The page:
Vodafone ordered to refund 70,000 mobile customers in Ireland

Funds to be reissued to pay-as-you-go over inadequacies in their contracts

Vodafone has been rapped on the knuckles by the communications watchdog and ordered to issue refunds to more than 70,000 of its pay-as-you-go mobile phone customers over inadequacies in the contracts it supplied them with.

ComReg said Vodafone – which is Ireland’s largest mobile operator with more than 2.3 million customers – was not in compliance with the EU regulations as it had failed to provide customers of some of its product with sufficient contract information for a period covering September 2016 to March 2018.

ComReg said if subscribers on the network’s PAYG offerings known as Chat Extra, Smart Extra and Extra topped up by the tariff monthly price of either €20 or €30 at any point during any given month, their balance would reset and they would lose any remaining allowances.

In particular, the ComReg investigation focused on how customers were advised that the offers would reset and found Vodafone had breached EU rules.


As a result the company said it would refund 72,774 customers who may have lost credit in the affected time period.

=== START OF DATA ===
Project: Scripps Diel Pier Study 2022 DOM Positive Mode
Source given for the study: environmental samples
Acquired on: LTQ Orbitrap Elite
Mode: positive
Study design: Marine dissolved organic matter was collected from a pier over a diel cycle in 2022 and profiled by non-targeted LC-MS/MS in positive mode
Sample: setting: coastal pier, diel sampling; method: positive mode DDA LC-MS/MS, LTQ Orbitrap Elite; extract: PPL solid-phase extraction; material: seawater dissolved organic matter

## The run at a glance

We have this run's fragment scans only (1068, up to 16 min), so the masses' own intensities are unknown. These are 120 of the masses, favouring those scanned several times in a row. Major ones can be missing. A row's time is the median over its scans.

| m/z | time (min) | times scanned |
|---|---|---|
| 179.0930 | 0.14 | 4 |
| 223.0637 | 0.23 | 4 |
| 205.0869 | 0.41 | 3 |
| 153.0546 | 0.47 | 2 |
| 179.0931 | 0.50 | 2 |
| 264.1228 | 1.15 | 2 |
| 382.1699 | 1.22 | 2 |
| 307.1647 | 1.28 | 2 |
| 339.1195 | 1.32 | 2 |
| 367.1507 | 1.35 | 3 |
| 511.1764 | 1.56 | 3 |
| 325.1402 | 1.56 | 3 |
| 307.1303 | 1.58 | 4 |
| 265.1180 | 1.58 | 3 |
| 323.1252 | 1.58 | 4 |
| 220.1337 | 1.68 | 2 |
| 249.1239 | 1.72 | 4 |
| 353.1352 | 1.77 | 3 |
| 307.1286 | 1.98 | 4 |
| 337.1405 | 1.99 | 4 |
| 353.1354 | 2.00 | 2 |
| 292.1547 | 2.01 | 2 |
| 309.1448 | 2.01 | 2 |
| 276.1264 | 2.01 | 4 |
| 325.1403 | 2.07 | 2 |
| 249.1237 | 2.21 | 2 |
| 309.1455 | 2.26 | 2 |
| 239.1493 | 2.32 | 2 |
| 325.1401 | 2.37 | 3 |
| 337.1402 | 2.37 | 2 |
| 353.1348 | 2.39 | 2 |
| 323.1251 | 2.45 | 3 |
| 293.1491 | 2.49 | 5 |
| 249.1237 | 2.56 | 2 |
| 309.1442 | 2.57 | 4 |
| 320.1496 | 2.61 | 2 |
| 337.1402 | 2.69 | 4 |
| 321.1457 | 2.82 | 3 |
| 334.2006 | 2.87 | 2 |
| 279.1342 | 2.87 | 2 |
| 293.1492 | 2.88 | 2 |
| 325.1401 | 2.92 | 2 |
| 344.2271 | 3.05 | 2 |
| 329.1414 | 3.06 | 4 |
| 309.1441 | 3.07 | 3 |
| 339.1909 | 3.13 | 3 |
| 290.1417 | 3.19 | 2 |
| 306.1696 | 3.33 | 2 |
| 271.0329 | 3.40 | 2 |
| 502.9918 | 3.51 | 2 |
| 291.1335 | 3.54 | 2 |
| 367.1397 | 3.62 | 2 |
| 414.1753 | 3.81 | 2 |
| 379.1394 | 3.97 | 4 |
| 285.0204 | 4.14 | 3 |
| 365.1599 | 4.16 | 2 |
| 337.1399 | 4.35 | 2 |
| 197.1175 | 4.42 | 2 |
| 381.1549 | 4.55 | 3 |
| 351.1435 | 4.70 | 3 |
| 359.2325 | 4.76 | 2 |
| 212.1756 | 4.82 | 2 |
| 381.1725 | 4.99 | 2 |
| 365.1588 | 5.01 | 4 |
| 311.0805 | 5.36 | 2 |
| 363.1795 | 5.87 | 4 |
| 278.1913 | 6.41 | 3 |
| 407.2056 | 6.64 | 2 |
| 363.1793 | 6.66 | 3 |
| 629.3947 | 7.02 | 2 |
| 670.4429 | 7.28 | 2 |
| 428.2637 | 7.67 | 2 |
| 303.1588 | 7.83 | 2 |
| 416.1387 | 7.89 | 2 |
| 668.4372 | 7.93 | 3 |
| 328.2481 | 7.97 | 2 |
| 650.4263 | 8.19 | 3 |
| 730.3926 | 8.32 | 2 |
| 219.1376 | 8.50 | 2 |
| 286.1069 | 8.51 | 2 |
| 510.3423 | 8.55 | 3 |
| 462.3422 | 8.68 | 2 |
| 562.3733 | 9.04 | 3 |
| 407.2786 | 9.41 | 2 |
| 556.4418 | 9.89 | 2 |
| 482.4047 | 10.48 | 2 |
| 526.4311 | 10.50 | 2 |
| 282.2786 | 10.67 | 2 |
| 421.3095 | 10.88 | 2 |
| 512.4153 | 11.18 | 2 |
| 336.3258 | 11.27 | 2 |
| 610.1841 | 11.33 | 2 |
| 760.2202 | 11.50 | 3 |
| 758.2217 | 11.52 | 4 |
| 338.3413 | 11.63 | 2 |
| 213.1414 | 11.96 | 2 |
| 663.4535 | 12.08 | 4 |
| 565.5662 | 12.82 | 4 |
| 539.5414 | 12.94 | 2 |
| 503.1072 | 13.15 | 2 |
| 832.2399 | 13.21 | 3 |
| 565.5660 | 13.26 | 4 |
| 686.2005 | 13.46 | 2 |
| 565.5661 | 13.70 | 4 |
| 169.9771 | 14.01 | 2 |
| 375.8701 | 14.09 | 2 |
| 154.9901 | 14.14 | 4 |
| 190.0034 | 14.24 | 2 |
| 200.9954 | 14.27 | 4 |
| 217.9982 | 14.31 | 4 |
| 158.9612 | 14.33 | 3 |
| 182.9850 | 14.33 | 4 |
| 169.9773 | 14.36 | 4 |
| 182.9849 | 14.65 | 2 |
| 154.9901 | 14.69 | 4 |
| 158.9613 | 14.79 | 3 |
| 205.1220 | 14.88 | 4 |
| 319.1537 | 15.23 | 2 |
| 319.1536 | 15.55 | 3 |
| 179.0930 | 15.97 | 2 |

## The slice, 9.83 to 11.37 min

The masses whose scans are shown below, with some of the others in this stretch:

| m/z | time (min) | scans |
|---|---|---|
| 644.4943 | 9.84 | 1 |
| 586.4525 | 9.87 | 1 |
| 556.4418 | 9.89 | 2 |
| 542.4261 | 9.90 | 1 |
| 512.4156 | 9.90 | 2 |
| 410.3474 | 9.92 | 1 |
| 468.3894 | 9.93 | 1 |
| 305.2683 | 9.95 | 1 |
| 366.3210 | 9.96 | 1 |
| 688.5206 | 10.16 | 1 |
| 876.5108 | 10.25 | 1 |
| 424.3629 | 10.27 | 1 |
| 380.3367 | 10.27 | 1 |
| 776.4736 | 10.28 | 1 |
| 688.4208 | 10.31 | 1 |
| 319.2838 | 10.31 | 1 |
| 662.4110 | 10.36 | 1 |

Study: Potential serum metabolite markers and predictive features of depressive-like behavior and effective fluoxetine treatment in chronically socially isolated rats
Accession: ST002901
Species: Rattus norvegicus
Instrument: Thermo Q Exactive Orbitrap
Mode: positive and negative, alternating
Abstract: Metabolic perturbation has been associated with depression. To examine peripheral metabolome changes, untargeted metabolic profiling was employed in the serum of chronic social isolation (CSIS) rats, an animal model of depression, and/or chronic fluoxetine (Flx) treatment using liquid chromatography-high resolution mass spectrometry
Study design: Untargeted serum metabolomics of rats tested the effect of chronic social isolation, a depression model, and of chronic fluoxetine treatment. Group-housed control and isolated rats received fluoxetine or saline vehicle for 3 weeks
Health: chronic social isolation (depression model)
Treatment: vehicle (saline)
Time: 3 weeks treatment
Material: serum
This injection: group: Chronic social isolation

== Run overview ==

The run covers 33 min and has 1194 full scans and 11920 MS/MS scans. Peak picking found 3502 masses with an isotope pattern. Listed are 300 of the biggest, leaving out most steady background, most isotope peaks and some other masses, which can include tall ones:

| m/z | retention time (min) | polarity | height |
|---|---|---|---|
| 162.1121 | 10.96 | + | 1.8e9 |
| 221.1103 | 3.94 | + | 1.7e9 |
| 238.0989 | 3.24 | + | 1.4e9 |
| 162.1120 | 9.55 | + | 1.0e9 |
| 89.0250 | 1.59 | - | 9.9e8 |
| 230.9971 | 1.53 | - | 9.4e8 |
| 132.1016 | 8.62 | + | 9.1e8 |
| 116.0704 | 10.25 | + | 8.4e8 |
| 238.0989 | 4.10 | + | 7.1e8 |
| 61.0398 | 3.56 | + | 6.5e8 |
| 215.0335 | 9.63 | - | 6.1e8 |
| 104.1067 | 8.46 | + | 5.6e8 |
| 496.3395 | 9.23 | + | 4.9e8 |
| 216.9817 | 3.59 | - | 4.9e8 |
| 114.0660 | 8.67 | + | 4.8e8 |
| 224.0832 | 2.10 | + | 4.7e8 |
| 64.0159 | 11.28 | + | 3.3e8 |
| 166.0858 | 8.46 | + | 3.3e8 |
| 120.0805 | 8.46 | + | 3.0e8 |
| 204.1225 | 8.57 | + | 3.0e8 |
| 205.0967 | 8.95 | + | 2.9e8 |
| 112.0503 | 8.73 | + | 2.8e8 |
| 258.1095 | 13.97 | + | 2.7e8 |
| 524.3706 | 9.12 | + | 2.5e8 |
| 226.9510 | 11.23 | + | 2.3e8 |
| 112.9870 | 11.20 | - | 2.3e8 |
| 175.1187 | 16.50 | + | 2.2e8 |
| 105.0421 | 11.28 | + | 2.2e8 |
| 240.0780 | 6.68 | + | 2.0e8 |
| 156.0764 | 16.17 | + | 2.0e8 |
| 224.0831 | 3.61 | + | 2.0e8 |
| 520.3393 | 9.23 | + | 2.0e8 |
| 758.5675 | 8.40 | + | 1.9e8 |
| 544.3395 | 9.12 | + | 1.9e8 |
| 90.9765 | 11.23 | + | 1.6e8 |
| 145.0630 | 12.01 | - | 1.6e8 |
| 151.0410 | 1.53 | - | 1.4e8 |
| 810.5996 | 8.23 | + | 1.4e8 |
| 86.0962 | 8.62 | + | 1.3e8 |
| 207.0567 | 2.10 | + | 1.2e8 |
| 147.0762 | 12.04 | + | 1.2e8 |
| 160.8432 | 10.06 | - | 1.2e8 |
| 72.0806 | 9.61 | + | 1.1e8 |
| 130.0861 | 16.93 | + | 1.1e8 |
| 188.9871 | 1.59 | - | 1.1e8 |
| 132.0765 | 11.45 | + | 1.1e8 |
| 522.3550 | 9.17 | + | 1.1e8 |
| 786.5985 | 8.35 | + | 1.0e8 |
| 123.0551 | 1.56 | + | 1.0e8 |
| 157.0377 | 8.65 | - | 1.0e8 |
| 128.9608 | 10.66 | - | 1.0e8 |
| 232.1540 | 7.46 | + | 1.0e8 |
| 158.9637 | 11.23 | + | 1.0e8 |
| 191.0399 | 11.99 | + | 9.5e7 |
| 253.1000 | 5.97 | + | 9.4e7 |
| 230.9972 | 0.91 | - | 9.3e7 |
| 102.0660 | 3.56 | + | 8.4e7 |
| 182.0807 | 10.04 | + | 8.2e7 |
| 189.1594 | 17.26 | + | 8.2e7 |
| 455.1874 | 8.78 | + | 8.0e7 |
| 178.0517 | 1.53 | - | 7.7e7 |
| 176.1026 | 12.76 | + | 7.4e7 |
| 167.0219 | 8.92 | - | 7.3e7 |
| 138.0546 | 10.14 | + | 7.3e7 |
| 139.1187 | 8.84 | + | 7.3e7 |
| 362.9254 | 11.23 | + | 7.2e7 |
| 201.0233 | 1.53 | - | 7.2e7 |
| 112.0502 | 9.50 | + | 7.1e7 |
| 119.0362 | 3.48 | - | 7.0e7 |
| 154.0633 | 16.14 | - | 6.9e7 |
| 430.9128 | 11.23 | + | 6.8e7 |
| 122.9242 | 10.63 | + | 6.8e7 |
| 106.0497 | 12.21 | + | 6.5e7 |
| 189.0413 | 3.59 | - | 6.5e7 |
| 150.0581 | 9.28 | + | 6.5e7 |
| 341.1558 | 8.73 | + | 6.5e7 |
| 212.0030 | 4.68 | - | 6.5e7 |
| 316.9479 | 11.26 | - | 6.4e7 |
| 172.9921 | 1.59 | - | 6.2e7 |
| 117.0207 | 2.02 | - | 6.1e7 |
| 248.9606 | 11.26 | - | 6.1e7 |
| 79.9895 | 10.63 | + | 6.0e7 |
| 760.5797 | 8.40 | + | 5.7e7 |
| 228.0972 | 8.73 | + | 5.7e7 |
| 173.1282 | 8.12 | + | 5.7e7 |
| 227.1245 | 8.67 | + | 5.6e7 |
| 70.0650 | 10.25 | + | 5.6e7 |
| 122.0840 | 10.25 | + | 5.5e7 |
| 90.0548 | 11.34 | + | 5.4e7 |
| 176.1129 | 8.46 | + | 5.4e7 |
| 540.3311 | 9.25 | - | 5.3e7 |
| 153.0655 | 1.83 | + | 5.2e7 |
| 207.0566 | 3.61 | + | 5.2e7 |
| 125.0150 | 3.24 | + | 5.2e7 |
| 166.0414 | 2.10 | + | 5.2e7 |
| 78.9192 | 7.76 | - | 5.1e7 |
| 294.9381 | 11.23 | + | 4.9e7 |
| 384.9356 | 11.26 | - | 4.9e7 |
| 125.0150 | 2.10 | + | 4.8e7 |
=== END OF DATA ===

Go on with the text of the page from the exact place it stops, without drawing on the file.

It will refund a total of €416,972 and undertake to tell its customers when they are buying phone credit that they can lose some existing credit if phones are topped up by certain amounts.

Credit lost

It has also committed to amending SMS messages sent to customers to clearly inform them when and why offers can be reset and credit lost.

In a statement Vodafone said it had “worked closely with ComReg on this”.

A spokeswoman said it “specifically related to whether it was clear to customers that if they chose to top up before the 28 day cycle ended, that their allowances would be reset and start a new offer cycle.”

She said “following discussions with ComReg, Vodafone revised certain offer communications and have agreed to apply credits to those customers impacted”.

It is not the first time the provider has fallen foul of the regulator. In 2017 it was forced to credit more than €2.5 million to pay-as-you-go customers who were automatically opted into a particular package months previously.

Conor Pope

Conor Pope

Conor Pope is Consumer Affairs Correspondent, Pricewatch Editor